On Friday, US Catholic Cardinal Timothy M. Dolan went on another loony rant that is all too typical of Teabagging crazies. Obamacare, the healthcare system that will help millions of Americans including many who could not previously afford healthcare including millions of kids, is dangerous to religion. Sure thing Timmy. Can you feel the compassion for the poor?
Once again, it's great to see the priorities of the Catholic church who are always more concerned with the power of the church than helping the poor. It's encouraging to see one priest finally held accountable for the rampant child rape problem that continues to plague the church. But no, rather than admit that problem or care at all about helping the poor, the Catholic church remains much more concerned about issues like women's health even though 98% of Catholic women support birth control.
Meanwhile in England, you have the most senior Church of England official taking a stand against the brutal lies of the Conservative "Big Society" program. The most senior leader in the church Rowan Williams has called out the program for hitting the poor the hardest. Wow, what a concept! Concern for the poor and not for the authority of the church. That would be a firing offense if he worked for the Vatican.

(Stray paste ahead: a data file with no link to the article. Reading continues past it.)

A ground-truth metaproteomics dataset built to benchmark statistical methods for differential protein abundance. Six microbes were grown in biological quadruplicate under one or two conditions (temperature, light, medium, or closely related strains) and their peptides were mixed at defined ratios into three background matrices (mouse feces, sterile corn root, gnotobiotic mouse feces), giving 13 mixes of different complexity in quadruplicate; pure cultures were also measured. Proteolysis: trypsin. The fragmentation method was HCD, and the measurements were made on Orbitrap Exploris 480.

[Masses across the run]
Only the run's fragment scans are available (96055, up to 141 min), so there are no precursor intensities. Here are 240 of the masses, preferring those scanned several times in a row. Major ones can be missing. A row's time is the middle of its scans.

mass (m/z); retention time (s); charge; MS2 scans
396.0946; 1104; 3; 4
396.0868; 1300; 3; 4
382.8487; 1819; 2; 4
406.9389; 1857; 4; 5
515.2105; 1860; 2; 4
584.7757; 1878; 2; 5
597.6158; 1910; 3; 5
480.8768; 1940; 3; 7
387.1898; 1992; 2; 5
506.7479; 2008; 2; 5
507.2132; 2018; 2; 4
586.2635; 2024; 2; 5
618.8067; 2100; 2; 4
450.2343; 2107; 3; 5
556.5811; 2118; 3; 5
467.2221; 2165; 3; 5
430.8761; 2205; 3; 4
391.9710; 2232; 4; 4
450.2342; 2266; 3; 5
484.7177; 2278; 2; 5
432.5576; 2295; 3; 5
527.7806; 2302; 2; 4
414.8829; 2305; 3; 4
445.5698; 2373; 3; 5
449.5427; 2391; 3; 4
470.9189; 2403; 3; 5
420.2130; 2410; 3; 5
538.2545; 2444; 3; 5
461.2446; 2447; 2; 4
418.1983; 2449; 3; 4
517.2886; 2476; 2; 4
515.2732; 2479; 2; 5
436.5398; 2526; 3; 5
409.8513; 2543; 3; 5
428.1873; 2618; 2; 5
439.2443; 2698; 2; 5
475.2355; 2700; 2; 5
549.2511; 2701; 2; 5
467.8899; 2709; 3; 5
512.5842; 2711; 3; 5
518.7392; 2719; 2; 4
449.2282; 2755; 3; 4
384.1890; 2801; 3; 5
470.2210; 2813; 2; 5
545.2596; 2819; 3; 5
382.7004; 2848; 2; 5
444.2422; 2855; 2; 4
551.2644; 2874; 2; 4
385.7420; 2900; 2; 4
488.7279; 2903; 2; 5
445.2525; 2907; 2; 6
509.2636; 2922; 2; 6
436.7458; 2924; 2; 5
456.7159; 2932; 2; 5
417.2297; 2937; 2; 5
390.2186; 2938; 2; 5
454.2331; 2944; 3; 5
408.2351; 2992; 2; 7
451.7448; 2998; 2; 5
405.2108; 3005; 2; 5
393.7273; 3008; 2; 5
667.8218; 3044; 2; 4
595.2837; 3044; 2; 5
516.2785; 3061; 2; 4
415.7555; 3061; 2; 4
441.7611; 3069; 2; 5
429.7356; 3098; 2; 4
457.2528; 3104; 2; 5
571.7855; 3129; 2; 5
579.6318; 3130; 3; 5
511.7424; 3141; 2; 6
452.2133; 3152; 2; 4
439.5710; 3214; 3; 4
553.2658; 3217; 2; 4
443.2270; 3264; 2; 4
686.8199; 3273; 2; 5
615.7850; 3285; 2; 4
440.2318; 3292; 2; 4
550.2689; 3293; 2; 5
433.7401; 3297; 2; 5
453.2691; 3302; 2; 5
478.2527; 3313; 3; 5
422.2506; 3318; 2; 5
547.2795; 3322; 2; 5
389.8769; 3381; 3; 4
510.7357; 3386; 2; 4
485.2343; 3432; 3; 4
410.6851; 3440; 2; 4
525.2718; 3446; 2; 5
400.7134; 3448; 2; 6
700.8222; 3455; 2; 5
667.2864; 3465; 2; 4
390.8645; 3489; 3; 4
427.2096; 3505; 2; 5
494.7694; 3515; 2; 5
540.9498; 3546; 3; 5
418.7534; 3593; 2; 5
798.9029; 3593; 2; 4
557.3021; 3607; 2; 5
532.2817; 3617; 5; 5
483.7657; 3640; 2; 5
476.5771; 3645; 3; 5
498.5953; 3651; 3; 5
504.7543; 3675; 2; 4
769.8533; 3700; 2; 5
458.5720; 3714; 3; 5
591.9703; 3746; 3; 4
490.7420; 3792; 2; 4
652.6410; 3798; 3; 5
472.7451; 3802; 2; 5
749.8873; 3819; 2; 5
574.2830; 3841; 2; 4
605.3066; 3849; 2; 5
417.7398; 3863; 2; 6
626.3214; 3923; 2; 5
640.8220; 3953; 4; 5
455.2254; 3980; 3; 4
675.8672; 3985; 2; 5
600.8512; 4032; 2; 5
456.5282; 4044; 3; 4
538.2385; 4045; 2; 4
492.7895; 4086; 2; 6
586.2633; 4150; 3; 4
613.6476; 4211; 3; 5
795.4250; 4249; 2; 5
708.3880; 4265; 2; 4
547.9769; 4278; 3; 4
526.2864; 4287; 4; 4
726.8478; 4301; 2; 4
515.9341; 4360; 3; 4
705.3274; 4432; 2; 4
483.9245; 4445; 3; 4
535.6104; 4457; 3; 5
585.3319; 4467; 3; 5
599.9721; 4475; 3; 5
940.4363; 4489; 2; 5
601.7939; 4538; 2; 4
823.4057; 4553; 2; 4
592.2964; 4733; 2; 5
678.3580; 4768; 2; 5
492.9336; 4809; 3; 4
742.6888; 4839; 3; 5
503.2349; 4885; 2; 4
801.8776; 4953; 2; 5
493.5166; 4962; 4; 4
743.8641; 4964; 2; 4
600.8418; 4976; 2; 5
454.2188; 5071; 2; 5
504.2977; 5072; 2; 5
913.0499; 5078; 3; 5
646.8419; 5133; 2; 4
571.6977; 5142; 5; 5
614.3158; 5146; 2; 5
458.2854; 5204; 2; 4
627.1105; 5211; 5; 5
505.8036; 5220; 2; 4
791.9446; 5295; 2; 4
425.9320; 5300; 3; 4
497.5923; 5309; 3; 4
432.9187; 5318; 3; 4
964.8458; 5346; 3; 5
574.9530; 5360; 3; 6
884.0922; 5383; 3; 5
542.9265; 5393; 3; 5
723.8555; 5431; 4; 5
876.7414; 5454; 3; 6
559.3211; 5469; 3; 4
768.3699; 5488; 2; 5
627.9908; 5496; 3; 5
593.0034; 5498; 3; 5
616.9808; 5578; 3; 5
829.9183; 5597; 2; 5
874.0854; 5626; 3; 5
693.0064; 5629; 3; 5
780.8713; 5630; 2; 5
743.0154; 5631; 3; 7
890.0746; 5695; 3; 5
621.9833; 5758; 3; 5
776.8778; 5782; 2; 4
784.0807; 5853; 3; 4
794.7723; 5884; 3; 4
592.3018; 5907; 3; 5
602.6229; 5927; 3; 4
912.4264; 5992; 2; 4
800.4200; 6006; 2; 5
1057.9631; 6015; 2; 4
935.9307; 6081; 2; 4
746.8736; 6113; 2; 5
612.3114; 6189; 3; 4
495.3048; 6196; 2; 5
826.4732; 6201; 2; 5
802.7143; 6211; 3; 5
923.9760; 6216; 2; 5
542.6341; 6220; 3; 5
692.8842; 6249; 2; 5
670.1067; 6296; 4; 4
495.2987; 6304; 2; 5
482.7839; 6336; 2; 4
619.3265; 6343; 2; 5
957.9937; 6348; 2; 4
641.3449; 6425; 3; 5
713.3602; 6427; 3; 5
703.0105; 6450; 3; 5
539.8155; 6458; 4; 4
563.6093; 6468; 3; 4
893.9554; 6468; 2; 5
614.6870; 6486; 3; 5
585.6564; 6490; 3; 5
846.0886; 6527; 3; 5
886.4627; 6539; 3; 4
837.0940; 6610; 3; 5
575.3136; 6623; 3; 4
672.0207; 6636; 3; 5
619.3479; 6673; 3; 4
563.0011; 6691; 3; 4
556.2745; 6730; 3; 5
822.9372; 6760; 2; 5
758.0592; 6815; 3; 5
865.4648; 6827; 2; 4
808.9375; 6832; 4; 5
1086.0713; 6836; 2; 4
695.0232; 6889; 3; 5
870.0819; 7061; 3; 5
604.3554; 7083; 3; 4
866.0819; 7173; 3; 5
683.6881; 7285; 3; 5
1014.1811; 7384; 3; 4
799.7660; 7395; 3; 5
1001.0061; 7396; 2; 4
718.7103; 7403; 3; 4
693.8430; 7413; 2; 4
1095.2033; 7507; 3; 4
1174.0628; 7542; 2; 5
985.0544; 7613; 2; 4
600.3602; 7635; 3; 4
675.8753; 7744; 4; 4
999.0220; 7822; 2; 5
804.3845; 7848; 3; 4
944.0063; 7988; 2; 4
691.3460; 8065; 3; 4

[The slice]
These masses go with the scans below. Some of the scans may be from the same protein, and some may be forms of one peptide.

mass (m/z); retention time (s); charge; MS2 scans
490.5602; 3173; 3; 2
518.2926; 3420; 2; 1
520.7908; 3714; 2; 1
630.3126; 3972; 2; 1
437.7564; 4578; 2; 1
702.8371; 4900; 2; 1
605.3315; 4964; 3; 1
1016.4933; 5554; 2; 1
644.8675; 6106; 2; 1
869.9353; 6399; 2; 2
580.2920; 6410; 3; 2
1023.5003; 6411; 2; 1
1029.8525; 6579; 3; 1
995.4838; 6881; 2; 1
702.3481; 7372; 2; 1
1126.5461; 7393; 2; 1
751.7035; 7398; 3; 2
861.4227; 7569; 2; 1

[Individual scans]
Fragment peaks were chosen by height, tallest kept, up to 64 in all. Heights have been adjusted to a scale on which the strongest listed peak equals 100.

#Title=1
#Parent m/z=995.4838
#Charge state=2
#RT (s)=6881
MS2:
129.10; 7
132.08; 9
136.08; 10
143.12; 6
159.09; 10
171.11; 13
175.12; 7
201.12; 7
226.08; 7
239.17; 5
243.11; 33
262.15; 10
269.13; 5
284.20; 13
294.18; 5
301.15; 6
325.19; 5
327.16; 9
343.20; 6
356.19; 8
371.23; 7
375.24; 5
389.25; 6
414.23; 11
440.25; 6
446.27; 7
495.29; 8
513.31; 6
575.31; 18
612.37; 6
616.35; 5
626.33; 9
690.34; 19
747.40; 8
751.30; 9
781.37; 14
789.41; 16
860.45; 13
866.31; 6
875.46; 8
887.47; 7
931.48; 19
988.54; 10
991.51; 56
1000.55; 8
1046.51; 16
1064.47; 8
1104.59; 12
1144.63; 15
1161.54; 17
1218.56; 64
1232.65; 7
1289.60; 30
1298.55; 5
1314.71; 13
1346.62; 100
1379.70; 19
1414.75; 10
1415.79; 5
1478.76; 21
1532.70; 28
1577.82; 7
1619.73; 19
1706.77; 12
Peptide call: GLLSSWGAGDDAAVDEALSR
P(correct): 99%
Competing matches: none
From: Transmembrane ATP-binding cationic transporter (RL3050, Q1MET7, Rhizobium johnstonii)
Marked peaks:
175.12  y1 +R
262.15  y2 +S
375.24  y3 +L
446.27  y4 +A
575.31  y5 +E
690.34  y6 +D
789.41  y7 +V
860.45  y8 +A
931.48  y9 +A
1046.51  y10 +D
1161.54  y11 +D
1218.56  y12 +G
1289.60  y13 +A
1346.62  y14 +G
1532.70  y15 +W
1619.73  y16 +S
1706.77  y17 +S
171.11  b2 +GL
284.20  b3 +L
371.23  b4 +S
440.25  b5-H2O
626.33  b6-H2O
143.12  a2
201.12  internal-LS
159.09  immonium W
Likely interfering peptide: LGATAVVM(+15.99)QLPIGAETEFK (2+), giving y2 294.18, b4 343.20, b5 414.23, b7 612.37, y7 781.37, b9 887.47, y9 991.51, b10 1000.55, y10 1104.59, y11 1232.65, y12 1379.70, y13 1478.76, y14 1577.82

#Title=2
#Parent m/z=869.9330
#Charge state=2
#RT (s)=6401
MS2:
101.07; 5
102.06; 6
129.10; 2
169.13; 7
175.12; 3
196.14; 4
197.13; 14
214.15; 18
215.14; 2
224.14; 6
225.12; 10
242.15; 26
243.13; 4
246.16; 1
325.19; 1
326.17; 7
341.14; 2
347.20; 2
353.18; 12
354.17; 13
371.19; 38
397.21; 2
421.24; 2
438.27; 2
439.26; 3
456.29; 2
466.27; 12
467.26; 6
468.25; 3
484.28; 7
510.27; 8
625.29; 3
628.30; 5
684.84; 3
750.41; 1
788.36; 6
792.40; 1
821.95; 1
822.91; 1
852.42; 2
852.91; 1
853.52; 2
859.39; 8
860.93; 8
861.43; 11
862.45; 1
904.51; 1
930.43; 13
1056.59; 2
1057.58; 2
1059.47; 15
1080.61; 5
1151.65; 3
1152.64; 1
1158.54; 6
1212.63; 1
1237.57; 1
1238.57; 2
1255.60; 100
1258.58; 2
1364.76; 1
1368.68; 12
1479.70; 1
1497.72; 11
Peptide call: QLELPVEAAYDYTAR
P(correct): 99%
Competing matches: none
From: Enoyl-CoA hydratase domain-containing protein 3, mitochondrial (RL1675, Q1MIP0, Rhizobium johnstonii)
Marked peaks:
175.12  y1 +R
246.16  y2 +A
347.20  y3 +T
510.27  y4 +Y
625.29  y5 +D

I've disagreed with Williams on other issues in the past but it's refreshing to see a senior church official bother to show real compassion. The Guardian:
Commenting on the "big society", Williams, who steps down in December after 10 years in his post, writes: "Introduced in the runup to the last election as a major political idea for the coming generation, [it] has suffered from a lack of definition about the means by which such ideals can be realised. Big society rhetoric is all too often heard by many therefore as aspirational waffle designed to conceal a deeply damaging withdrawal of the state from its responsibilities to the most vulnerable."
He suggests that ministers have fuelled cynicism over the Cameron vision by failing to define what the role of citizens should be. "And if the big society is anything better than a slogan looking increasingly threadbare as we look at our society reeling under the impact of public spending cuts, then discussion on this subject has got to take on board some of those issues about what it is to be a citizen and where it is that we most deeply and helpfully acquire the resources of civic identity and dignity."